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Taking the Electoral College to school
by MICHAEL DASHIELL
Clint Jones is a man almost singularly obsessed.
Between thick stacks of paper lined with numbers upon numbers, Jones records the statistics of every vote counted in every election since the Electoral College was put into practice in 1804.
Thumbing through these pages, the Sequim resident calmly but determinedly explains time and again that never — not once since its inception — have the Electoral College’s votes been valued appropriately and that several of the nation’s smaller states have been given disproportionate voting power when it comes to selecting the nation’s top executive.
“There are two classes of voters,” Jones says. He points to a chart listing the 50 states and the District of Columbia, their individual and electoral votes in the 2008 election, and another set of numbers: votes more or less than what Jones says their voting value should be.
He singles out three of the 47 presidential elections held since 1824, elections that would have seen the popular vote choose someone other than the candidate who was elected: 1876 (Benjamin Harrison versus Grover Cleveland), 1888 (Rutherford B. Hayes versus Samuel J. Tilden) and 2000 (George W. Bush versus Al Gore).
“A direct vote has nearly always equaled the College result. Those should have gone to the winner with the direct vote,” Jones says.
The Sequim resident insists a shift to the popular vote is not a political issue. Instead, he likens the Electoral College to a machine or instrument used in a crime.
“The First Amendment guarantees the right to an unabridged freedom of speech,” Jones says. “The Electoral College violates that right by intercepting and changing the values of our votes. We have become prisoners of our states.”
A disputed method
Conceived and first put into practice after its development in 1787, the Electoral College (as it was known by the mid-1800s) assigns a certain number of voters per state — and the District of Columbia — to vote for the next president of the United States. Electors are free to vote for anyone eligible to be President, but in practice they vote for specific candidates based upon the votes cast in their state.
Delegates from the union’s smaller states generally favored the electoral method because it kept larger states from controlling the outcome of general elections.
Over the years, the College has had its share of critics. Complicated elections in 1796 and 1800 fueled changes to the College. In the election of 1968, Richard Nixon topped Hubert Humphrey handily in electoral votes, 301-191, but by less than 1 percent of the popular vote.
A proposal called the Bayh-Celler amendment attempted to abolish the Electoral College, but failed by 1971.
When one vote doesn’t equal one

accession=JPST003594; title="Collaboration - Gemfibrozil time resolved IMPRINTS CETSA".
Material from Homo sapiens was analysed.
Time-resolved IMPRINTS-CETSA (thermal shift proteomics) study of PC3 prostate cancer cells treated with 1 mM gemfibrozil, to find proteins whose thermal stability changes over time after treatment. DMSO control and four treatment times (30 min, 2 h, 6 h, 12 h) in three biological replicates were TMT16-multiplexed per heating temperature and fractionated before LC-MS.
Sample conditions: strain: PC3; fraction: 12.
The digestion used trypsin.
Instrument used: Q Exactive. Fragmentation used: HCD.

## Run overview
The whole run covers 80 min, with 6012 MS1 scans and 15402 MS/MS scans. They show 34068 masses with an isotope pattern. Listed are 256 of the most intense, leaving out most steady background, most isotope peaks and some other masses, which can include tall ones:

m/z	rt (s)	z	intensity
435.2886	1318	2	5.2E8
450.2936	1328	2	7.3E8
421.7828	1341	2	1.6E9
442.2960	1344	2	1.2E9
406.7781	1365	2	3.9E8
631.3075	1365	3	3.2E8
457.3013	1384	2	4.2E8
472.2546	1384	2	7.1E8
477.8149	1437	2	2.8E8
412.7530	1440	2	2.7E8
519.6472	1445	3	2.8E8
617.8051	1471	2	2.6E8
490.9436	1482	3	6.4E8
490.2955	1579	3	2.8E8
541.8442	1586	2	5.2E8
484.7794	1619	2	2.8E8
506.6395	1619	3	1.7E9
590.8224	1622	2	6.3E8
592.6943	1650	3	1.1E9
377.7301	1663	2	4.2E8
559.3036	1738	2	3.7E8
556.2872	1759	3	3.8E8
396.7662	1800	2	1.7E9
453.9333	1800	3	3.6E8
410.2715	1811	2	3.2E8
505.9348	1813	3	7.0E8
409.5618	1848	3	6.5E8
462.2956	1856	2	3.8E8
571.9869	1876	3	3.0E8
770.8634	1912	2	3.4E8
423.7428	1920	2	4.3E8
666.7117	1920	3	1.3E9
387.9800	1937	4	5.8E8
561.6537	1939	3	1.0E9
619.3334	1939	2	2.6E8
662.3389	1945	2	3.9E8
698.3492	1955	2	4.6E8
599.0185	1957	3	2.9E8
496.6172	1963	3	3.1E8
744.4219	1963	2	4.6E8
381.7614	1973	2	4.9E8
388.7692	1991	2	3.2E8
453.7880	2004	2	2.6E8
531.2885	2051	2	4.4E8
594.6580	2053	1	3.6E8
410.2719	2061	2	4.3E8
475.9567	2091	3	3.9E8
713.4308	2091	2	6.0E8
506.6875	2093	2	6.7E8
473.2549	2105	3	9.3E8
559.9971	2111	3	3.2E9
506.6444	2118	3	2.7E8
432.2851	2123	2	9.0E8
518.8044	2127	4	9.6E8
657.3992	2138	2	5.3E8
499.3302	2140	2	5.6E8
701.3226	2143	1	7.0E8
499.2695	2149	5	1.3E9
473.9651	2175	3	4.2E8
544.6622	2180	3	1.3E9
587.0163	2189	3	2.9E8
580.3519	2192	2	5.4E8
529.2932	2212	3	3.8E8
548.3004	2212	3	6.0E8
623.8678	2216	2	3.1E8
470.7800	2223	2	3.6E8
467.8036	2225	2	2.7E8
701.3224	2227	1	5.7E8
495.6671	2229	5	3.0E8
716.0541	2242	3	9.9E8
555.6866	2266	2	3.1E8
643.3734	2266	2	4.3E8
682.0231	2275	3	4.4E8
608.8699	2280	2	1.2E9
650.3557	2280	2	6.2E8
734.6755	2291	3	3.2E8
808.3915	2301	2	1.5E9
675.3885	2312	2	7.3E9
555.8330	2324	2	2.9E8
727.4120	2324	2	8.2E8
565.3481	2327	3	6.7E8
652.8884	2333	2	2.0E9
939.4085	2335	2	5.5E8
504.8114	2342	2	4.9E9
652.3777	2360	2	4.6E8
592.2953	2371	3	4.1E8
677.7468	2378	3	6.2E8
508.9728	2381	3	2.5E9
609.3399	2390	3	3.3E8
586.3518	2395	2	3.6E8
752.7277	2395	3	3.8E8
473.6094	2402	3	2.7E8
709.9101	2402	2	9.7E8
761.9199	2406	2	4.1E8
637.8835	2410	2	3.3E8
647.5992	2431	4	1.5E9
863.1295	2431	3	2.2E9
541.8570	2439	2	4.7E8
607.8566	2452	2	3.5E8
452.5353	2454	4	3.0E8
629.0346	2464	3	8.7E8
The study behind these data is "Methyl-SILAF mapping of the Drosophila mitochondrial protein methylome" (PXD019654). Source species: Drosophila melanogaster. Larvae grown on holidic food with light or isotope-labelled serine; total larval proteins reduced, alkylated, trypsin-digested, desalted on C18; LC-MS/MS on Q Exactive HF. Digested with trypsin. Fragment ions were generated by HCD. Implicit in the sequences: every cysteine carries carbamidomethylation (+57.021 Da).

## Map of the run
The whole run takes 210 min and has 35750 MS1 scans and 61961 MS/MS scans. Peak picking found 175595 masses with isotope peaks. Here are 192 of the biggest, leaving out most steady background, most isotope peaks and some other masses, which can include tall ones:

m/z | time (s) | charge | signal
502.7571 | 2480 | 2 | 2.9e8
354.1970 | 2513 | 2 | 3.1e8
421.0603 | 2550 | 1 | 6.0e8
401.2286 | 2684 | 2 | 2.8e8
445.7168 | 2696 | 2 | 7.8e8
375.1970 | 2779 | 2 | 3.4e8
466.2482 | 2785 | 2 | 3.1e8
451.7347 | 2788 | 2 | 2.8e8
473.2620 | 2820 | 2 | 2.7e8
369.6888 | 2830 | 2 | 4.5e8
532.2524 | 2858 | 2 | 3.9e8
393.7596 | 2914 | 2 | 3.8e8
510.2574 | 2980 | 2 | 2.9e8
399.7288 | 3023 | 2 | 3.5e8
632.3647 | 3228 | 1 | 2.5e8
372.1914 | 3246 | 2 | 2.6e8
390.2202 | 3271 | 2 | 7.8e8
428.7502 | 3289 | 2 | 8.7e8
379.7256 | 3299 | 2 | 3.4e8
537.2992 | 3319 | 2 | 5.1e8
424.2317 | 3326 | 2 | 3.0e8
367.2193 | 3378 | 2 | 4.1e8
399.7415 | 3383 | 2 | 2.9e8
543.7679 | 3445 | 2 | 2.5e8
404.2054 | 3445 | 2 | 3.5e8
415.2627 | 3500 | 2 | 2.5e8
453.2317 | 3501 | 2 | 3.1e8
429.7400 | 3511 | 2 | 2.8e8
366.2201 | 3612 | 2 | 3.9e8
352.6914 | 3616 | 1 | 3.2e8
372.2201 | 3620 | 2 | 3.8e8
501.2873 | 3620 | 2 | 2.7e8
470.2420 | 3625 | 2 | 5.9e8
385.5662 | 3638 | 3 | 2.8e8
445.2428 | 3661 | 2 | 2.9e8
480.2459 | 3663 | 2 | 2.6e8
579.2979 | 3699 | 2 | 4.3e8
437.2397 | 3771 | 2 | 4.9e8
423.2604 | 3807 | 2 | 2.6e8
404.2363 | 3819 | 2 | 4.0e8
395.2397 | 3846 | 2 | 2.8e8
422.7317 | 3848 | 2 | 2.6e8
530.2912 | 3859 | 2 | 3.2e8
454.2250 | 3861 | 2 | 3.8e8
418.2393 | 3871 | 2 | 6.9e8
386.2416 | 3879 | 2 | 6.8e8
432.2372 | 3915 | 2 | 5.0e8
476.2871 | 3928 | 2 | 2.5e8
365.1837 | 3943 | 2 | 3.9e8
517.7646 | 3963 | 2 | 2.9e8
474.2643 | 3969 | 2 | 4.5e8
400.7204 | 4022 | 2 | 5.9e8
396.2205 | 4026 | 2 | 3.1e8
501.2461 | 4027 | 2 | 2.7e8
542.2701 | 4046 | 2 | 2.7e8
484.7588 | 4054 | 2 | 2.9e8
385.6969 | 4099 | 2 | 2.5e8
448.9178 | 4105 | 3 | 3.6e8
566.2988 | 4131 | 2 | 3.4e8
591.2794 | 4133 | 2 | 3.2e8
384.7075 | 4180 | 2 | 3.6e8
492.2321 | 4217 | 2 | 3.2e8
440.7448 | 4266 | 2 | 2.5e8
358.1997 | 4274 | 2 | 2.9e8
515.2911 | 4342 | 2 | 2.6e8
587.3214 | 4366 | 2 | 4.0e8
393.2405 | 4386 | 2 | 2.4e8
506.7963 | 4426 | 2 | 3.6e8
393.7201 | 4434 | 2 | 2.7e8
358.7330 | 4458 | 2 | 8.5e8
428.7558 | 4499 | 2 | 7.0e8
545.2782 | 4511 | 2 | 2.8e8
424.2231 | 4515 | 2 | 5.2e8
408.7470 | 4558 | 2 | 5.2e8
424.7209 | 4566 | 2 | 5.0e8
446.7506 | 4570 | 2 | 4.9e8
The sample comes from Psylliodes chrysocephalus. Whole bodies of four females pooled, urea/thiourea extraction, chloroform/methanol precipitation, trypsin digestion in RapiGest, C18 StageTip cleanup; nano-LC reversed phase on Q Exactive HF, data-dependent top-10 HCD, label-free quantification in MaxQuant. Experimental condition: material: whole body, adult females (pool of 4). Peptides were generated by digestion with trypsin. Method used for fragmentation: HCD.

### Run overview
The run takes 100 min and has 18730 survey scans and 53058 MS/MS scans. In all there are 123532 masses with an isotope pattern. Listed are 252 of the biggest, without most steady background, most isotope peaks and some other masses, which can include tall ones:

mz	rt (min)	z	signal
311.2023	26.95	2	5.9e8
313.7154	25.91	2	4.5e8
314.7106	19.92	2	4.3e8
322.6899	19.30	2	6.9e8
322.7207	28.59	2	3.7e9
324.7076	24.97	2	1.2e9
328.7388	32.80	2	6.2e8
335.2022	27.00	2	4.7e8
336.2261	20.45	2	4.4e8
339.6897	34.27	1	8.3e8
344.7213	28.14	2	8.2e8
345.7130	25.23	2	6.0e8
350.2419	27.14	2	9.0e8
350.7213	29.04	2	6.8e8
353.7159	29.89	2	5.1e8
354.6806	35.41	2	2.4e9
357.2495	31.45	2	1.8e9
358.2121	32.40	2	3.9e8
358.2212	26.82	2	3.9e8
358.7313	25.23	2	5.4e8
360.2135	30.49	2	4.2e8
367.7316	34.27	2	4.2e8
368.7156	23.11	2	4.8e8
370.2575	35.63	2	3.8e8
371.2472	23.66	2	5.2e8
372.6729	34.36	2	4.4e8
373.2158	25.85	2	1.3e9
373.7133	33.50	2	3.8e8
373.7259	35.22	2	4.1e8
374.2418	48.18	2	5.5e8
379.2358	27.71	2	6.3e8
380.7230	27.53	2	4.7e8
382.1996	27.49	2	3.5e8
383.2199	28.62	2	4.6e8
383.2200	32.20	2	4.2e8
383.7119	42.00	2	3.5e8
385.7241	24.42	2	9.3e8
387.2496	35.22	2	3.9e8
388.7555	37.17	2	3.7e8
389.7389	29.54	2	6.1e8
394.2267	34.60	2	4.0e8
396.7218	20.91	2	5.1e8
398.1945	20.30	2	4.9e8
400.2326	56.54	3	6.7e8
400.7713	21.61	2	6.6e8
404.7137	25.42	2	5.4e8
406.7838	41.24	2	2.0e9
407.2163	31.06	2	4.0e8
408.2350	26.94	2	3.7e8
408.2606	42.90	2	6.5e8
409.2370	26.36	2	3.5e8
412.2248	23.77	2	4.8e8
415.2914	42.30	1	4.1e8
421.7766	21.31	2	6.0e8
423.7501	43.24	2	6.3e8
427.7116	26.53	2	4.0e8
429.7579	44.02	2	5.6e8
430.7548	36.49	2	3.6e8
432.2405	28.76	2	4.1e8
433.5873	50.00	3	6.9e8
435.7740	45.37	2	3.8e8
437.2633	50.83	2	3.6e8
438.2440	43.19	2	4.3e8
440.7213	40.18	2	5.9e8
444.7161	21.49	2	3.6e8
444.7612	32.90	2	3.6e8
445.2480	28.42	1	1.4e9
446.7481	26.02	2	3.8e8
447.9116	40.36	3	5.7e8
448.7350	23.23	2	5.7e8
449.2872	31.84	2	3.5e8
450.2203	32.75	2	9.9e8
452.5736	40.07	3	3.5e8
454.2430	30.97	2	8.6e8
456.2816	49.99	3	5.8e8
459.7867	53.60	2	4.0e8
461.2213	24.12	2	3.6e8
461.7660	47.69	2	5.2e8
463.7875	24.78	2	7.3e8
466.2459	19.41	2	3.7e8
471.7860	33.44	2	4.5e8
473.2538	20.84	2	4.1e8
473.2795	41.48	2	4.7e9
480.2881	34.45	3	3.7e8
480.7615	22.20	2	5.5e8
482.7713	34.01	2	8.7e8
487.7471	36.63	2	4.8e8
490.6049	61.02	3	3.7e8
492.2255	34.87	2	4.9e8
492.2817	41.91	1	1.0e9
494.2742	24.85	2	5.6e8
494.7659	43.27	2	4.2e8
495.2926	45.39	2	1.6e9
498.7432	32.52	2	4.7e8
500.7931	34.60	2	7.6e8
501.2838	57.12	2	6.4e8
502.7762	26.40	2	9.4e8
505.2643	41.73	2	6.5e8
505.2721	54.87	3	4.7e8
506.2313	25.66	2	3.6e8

Because each individual state (and the District of Columbia) sees changes in population, the value of its Electoral College votes change as well.
Jones has tracked the value of each Electoral College vote since 1824. In 2008, he says, the American populace lost nearly 9 million votes in the presidential election because, thanks to the Electoral College, some states’ votes were undervalued and others overvalued.
The result, Jones indicates, is that some states hold a disproportionate sway with their electoral votes while others, including Washington, “lose” their Electoral College voting power and subsidize other states.
By Jones’ calculations, Washington has lost more than 3.5 million votes worth of election power since 1892.
Since 1964, there have been 538 electors in each presidential election; in 2008, each elector was worth the equivalent of 244,011 votes cast. By Jones’ calculations, the Electoral College is off by nearly 7 percent. Part of the problem is that the Electoral College is based on census data — and generally outdated data at that — and that it uses figures regarding total population, not registered voters.
“Certain people have an advantage in this,” Jones says. “Why fight each other state by state? It should be like that.”
So what’s the answer to the incongruity and unfairness as Jones sees it? Easy. Executive order, he says. The president can by his own order move to declare the election of the president by popular vote rather than by electors. Executive orders do not require congressional approval, he notes, so the president can use them to set policy while avoiding public debate and opposition.
Jones says he suspects this action won’t take place without some effort and he’s looking for some help toward getting legislators to take notice of the issue.
Contact Jones at 681-0101 or by e-mail at firstname.lastname@example.org.
For more information about past U.S. Presidential elections, see www.americanpresidency.org/elections.
Reach Michael Dashiell at email@example.com.